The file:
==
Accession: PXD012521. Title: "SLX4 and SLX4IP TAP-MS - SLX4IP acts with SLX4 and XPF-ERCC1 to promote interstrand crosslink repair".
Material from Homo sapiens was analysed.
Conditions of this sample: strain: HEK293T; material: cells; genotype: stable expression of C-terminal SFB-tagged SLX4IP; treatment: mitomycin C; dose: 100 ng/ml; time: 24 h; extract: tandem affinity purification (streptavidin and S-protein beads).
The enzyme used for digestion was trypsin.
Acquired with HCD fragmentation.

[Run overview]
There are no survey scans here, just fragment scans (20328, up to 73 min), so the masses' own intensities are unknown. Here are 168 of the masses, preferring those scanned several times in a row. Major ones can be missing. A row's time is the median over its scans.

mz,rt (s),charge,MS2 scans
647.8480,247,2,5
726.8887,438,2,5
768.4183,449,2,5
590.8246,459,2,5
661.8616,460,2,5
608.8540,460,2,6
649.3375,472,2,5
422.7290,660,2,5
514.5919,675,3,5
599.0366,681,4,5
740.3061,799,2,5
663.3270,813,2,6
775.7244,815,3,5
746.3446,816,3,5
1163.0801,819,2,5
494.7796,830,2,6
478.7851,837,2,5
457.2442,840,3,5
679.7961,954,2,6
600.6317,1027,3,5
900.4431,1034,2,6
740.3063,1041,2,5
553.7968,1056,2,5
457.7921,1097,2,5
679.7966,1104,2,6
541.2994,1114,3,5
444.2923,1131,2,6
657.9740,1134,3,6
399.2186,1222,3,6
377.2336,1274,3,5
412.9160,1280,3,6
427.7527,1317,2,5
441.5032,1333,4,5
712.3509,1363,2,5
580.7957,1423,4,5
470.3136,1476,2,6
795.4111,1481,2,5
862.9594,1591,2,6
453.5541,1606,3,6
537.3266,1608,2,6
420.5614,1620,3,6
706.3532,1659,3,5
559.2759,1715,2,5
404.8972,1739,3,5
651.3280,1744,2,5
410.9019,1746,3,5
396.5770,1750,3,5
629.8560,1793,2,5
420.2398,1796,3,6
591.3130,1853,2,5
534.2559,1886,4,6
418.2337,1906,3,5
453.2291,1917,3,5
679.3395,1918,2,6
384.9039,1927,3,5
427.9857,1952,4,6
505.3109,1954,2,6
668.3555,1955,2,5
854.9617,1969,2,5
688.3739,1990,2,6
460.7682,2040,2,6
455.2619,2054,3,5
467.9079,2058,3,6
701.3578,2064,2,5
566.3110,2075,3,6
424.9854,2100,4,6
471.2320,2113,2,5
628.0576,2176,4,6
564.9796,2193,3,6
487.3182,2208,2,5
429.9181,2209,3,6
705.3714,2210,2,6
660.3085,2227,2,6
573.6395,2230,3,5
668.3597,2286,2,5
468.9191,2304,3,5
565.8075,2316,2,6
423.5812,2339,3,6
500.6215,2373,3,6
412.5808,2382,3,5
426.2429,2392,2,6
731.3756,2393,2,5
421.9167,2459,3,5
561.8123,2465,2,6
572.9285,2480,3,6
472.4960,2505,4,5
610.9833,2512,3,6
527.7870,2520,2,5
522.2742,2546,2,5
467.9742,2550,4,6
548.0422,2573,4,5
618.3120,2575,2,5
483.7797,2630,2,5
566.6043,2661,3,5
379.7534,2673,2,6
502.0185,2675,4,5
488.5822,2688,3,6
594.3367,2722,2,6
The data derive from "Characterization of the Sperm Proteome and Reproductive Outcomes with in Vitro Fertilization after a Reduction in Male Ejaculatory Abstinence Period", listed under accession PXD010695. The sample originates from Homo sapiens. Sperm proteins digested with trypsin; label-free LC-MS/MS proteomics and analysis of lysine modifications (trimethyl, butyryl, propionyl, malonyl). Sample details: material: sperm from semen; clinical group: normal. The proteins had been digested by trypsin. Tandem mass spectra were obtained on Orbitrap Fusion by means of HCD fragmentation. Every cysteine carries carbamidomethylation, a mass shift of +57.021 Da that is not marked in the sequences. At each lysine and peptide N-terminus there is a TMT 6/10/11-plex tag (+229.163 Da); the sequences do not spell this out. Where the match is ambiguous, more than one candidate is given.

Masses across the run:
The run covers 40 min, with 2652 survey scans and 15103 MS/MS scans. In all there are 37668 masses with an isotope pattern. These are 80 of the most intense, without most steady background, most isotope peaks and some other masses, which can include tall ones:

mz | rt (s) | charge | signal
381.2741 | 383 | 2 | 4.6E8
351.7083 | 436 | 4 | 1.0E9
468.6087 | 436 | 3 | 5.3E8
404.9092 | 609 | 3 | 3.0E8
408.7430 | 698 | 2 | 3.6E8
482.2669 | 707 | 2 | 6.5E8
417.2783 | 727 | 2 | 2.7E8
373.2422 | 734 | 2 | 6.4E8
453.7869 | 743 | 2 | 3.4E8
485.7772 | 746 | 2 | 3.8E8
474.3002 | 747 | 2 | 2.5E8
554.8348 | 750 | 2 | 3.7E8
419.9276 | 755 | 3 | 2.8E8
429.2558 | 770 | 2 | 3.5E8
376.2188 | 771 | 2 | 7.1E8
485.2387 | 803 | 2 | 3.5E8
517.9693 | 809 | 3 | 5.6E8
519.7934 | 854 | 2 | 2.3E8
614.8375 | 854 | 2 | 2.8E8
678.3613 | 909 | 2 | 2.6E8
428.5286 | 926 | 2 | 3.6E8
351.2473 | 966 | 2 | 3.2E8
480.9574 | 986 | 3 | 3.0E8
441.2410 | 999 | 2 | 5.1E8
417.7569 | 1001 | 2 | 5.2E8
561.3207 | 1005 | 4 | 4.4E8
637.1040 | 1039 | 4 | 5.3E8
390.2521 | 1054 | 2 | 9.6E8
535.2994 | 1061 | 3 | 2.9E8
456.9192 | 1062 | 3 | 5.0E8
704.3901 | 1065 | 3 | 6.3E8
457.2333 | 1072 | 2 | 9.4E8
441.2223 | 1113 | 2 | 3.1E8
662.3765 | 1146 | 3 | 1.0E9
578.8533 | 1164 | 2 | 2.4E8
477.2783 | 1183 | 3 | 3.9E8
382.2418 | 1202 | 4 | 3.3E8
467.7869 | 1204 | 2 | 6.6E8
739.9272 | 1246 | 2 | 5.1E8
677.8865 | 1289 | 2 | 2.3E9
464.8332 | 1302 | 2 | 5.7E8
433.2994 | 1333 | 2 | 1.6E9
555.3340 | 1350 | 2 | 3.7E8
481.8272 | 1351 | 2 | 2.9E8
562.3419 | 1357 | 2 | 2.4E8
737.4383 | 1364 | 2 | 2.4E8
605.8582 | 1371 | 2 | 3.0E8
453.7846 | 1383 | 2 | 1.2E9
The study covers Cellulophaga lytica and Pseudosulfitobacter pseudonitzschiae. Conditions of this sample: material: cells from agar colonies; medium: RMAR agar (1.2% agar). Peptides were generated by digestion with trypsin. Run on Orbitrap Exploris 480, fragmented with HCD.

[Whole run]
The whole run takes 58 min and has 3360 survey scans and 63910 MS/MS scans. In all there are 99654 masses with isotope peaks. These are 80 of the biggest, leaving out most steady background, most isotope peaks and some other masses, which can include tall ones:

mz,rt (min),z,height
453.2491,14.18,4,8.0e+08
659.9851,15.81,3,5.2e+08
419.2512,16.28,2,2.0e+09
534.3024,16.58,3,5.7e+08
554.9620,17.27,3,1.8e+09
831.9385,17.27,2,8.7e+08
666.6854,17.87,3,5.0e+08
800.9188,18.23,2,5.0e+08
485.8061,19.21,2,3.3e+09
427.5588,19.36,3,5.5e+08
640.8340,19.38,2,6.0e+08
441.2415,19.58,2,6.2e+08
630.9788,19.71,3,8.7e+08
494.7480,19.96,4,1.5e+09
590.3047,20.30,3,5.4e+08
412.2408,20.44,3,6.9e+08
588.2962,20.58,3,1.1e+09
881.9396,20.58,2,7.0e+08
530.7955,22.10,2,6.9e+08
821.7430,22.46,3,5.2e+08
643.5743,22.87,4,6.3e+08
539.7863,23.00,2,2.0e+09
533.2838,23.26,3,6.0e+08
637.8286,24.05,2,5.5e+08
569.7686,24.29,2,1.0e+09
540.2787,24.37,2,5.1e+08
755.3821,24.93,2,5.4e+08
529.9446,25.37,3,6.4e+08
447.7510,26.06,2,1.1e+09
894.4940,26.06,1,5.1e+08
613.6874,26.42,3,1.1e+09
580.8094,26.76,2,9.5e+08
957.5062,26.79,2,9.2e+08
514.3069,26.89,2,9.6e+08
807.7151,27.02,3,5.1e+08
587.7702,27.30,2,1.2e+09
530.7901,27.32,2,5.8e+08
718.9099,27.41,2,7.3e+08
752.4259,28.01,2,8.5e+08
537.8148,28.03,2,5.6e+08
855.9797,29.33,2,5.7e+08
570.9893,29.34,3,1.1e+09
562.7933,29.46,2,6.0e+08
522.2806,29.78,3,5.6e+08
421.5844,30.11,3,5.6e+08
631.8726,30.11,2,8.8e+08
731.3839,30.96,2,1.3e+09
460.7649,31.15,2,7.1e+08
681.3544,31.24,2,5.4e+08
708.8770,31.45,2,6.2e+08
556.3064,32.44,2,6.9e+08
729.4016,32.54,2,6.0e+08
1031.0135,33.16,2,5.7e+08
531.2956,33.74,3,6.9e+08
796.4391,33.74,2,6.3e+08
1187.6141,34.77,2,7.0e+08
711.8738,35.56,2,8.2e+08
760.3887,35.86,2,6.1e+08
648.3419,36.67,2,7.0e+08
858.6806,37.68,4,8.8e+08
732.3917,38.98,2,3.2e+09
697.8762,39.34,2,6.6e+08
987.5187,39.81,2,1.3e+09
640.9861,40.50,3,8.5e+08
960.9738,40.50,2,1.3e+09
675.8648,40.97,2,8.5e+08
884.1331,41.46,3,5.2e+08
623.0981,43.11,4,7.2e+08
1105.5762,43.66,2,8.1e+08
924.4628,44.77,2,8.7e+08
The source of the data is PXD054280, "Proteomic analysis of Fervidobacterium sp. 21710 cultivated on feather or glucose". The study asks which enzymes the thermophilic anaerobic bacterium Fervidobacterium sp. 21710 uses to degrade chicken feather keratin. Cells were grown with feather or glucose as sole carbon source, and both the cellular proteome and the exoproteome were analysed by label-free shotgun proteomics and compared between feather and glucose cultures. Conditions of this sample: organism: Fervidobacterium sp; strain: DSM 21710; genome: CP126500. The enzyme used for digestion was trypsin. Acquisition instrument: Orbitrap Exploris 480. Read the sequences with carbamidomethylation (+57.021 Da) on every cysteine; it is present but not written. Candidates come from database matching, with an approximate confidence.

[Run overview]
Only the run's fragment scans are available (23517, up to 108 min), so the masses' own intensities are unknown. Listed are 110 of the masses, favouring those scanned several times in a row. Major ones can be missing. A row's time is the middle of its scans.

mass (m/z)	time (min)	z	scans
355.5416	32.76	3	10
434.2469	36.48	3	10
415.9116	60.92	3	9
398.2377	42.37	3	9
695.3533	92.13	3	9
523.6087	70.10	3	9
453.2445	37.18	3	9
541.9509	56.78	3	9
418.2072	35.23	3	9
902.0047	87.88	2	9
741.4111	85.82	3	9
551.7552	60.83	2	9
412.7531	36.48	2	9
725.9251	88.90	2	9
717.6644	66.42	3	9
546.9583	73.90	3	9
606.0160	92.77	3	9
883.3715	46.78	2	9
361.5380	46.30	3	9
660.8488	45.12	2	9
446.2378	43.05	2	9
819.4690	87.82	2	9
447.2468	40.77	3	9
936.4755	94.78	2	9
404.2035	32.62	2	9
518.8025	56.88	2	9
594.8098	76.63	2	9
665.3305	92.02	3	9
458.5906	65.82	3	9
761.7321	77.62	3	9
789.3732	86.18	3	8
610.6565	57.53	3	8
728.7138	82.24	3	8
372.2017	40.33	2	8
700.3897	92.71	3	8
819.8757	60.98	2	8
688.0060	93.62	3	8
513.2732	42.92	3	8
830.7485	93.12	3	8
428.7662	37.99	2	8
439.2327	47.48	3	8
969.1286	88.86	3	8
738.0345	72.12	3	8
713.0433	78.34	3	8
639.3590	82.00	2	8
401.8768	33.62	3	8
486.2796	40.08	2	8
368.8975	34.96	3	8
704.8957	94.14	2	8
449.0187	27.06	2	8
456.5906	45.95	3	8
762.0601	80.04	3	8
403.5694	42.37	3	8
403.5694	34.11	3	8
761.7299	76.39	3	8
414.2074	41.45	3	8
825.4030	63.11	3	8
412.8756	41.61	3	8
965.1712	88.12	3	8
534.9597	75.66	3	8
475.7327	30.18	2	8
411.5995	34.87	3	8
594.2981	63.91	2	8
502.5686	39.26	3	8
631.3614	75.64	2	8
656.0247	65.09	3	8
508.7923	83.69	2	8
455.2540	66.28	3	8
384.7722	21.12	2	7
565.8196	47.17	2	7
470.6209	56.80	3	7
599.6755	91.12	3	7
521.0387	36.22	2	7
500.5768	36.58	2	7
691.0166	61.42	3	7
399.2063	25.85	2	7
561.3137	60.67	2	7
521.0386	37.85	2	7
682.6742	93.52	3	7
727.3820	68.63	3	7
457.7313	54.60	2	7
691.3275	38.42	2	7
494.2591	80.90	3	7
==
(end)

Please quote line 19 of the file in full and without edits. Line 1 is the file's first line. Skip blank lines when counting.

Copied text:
740.3061,799,2,5